The problem with singular approaches
I have a deep suspicion of using any single indicator, or even any single composite indicator, to make a recession call. Recession calls are “high stakes” events; the costs of being wrong are high. I prefer to use an ensemble approach (recession forecasting ensemble or RFE for short) of six diversified leading, coincident and lagging composite systems, waiting for these to arrive at consensus before taking any defensive actions.. The longer the lead a system offers, the higher the likelihood of error. I do not use systems with nine- to 12-month leads for that very reason, and because my firm’s research shows that any defensive stock market actions earlier than 5 months before recession are likely to be unproductive anyway. (See, for more on this, Recession – Just How Much Warning is Useful Anyway?)
We also do not advocate “all or nothing” reaction to recession signals. Because no system is perfect and nobody has yet managed to exactly model an economy and its likely behaviour, we prefer a staged-action approach with our RFE to adjust to increasing market risk. Typically, the longer-leading (least accurate) models in the RFE will flag recession first and the co-incident and lagging (most accurate) ones will trigger last. As more and more models in the RFE flag recession, we move more and more into cash (or hedge more and more). Hopefully, by the time the last coincident model flags recession, we are mostly in cash or fully hedged.
None of the RFE models are currently flagging recession, and, as regards the 9 SuperIndex sub-components, only the ECRI Weekly Leading Index (WLI), Philly Fed Business Outlook Survey and the ISM Purchasing Managers Index (PMI) are nearing recession territory. Of course, a couple more weeks’ bad data and things could change quickly.
Additionally, if we look at the Philly Fed 50-state leading and co-incident indicators (which have a much shorter history than all the other models we use, hence we look at them separately), they do not show us to be in recession either. Not out the woods, but not in the clutches of the fox either.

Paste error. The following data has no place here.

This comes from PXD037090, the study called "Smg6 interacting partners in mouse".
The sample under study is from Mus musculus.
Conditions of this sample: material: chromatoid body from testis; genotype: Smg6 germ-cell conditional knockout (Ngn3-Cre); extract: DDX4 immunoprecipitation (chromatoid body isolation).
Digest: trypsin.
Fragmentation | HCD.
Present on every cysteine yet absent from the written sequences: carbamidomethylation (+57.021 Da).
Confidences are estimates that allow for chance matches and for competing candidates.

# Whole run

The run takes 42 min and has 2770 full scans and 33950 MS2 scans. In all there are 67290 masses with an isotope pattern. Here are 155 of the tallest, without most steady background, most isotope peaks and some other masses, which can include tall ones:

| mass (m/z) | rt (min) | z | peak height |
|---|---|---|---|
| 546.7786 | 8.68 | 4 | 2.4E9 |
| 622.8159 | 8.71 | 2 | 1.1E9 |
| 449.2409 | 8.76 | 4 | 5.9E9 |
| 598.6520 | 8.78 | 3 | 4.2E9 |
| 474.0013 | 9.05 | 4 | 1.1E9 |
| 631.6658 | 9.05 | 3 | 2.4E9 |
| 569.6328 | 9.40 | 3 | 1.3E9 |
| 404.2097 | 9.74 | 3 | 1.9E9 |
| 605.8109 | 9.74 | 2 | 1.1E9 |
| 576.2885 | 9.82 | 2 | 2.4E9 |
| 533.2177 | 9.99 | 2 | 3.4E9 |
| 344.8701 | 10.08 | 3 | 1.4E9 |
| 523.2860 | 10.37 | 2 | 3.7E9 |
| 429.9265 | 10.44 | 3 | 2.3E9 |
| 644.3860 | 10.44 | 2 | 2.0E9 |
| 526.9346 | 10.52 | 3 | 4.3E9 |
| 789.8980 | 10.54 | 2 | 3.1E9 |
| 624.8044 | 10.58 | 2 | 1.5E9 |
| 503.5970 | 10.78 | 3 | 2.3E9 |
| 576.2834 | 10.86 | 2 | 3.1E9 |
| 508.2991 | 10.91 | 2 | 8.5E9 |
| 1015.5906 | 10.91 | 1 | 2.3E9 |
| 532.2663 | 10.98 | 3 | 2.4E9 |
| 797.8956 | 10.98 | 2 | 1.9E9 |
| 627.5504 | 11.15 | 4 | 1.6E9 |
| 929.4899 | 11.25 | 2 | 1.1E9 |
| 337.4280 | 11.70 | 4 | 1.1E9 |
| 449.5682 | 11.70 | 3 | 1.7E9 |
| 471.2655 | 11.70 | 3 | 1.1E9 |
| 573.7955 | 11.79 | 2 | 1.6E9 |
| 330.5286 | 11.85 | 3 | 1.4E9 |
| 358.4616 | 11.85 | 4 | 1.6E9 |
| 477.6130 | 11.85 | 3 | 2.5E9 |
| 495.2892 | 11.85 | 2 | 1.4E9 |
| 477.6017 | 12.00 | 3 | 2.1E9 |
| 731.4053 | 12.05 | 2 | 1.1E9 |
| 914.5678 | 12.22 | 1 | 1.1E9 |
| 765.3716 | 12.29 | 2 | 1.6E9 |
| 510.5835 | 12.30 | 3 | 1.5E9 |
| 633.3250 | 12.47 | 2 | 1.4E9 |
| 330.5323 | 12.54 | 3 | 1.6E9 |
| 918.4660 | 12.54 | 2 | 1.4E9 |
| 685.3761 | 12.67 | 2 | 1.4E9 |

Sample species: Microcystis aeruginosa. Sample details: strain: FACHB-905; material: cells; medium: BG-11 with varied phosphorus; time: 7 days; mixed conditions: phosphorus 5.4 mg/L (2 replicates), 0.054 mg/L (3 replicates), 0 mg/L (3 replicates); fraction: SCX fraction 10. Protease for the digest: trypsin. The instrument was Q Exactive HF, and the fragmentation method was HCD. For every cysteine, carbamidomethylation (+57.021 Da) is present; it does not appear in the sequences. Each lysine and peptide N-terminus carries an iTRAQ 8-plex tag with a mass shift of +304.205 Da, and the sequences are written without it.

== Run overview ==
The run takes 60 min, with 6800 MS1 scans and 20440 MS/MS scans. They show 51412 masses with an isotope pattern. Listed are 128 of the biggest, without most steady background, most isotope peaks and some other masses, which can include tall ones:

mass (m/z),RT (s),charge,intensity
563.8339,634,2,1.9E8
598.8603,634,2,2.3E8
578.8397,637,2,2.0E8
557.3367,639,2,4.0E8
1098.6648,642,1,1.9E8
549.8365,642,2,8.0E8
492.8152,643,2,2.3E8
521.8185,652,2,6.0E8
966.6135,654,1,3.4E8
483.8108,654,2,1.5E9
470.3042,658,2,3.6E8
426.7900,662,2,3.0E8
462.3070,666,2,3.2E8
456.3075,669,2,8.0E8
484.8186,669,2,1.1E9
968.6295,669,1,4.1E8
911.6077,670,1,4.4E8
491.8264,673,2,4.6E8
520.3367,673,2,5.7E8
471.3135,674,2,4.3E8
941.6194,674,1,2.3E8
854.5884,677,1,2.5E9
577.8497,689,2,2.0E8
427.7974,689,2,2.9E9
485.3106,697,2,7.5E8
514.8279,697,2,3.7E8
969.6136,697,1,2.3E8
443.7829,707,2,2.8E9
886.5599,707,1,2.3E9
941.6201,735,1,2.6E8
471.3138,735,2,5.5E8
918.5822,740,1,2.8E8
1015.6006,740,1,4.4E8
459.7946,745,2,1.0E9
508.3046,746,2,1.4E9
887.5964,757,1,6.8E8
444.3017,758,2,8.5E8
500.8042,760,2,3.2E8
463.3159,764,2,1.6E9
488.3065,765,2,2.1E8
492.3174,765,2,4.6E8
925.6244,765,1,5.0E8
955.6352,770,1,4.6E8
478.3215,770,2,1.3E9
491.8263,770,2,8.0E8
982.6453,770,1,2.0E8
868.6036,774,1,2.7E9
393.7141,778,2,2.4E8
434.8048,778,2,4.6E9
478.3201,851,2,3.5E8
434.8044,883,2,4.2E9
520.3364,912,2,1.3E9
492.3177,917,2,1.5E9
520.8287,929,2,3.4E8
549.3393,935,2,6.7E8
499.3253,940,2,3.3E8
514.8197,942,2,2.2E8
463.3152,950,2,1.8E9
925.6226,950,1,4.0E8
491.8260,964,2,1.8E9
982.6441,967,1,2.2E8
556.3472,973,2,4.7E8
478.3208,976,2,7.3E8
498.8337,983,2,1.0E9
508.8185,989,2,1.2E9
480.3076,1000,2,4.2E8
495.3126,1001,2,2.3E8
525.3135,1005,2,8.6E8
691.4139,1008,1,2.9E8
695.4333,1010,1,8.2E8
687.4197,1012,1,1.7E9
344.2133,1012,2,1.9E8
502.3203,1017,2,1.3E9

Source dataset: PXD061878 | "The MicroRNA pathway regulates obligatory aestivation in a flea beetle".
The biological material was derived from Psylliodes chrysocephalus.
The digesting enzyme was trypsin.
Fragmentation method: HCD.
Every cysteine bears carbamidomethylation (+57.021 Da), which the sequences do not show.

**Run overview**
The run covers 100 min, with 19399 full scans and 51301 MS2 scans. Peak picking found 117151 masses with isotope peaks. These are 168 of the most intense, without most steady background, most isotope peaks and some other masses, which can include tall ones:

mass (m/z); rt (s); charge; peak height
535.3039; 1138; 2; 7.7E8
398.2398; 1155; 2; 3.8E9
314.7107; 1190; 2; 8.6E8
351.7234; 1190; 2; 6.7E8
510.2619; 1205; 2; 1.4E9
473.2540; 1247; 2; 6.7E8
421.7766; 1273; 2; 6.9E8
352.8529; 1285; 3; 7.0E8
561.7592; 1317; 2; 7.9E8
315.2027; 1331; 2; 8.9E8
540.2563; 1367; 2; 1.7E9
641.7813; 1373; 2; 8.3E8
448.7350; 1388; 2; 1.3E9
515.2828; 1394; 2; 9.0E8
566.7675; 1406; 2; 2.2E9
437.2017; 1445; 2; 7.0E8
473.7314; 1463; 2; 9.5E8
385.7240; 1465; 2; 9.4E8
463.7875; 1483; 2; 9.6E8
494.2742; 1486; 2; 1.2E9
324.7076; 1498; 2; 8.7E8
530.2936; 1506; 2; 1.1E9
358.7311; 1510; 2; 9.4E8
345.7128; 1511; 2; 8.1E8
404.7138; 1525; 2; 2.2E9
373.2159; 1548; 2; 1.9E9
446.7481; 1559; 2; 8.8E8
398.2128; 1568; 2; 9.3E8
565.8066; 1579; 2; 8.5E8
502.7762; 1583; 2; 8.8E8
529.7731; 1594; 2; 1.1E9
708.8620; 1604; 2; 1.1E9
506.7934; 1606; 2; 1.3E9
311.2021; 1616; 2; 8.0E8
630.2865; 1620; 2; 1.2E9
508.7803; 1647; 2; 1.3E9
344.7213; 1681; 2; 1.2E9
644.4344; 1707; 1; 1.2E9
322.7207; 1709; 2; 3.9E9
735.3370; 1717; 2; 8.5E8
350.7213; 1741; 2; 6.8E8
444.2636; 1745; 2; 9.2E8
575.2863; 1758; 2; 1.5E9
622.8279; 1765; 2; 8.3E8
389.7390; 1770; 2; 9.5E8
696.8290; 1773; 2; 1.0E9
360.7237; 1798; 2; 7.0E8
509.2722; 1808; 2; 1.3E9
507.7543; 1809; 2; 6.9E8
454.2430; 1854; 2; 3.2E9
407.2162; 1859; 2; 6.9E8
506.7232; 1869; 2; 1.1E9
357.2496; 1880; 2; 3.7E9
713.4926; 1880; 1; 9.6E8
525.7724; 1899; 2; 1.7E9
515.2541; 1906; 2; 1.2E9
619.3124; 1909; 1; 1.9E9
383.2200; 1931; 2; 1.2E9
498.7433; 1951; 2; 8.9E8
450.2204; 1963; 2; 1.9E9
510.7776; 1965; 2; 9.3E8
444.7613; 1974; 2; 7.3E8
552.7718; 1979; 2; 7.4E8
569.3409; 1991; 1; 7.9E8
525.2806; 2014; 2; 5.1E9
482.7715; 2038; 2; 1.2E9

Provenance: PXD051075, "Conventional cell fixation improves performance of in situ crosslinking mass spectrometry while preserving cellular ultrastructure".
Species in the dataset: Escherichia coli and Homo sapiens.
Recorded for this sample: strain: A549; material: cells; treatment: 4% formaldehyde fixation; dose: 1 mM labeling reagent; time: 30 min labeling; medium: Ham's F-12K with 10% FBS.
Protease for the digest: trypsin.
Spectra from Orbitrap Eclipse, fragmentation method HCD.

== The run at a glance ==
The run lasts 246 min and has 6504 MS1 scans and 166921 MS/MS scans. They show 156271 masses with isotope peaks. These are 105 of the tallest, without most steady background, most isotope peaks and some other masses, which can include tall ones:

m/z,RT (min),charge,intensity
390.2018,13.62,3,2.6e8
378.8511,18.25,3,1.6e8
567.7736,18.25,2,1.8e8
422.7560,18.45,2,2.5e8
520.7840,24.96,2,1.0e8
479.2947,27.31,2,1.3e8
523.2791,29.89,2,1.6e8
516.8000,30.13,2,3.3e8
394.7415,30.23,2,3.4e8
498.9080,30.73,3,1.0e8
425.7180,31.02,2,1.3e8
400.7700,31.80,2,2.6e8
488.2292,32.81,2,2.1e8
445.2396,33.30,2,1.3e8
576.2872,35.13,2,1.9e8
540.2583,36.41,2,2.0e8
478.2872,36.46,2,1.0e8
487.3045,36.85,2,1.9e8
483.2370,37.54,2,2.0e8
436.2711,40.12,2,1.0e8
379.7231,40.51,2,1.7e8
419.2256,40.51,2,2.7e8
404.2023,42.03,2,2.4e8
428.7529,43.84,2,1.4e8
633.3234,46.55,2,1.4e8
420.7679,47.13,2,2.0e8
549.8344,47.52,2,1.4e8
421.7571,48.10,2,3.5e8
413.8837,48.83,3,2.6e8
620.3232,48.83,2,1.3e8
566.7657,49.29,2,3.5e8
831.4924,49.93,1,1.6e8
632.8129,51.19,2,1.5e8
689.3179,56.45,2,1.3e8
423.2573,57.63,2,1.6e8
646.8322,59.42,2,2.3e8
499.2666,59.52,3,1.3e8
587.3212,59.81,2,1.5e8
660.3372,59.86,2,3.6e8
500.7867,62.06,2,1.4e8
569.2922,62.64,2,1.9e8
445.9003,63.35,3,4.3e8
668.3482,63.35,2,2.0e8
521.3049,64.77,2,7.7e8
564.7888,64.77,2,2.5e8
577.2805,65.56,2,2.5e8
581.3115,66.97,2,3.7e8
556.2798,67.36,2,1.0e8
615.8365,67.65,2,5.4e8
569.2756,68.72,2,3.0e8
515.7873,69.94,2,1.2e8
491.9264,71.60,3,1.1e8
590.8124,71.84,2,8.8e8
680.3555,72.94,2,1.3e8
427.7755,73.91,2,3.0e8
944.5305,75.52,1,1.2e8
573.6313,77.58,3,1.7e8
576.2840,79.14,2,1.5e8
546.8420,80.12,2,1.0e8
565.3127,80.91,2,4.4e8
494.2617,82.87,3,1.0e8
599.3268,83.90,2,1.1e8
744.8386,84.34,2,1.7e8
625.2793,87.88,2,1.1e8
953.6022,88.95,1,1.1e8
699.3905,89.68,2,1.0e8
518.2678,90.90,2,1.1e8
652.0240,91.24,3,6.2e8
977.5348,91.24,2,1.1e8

What must the NBER be thinking?
Of course, the final word on recessions will ultimately fall to the NBER, the official arbiters of recession dating. The frustrating reality, however, is that the NBER takes forever to proclaim specific starts and ends to expansions, so all the revisions can “work their way through” and they can be dead accurate. Given that these proclamation lags can take up to 18 months, NBER announcements are good for historical, academic and back-testing use only. Now, given that many reputable people are claiming we (1) are already in recession or (2) are about to enter one, let us discard all our fancy models aside and look hard at what the NBER will have to chew over.
They will be examining four co-incident indicators:
- Industrial production
- Real personal income less transfers deflated by personal consumption expenditure
- Non-farm payrolls
- Real retail sales deflated by consumer price index
You can track these together on monthly charts at the Federal Reserve Bank of St Louis, which gives some idea whether we are in recession or not, but it offers limited information about how far from recession we might be. The latter question is a more important to investors, advisors, and fund managers than the first.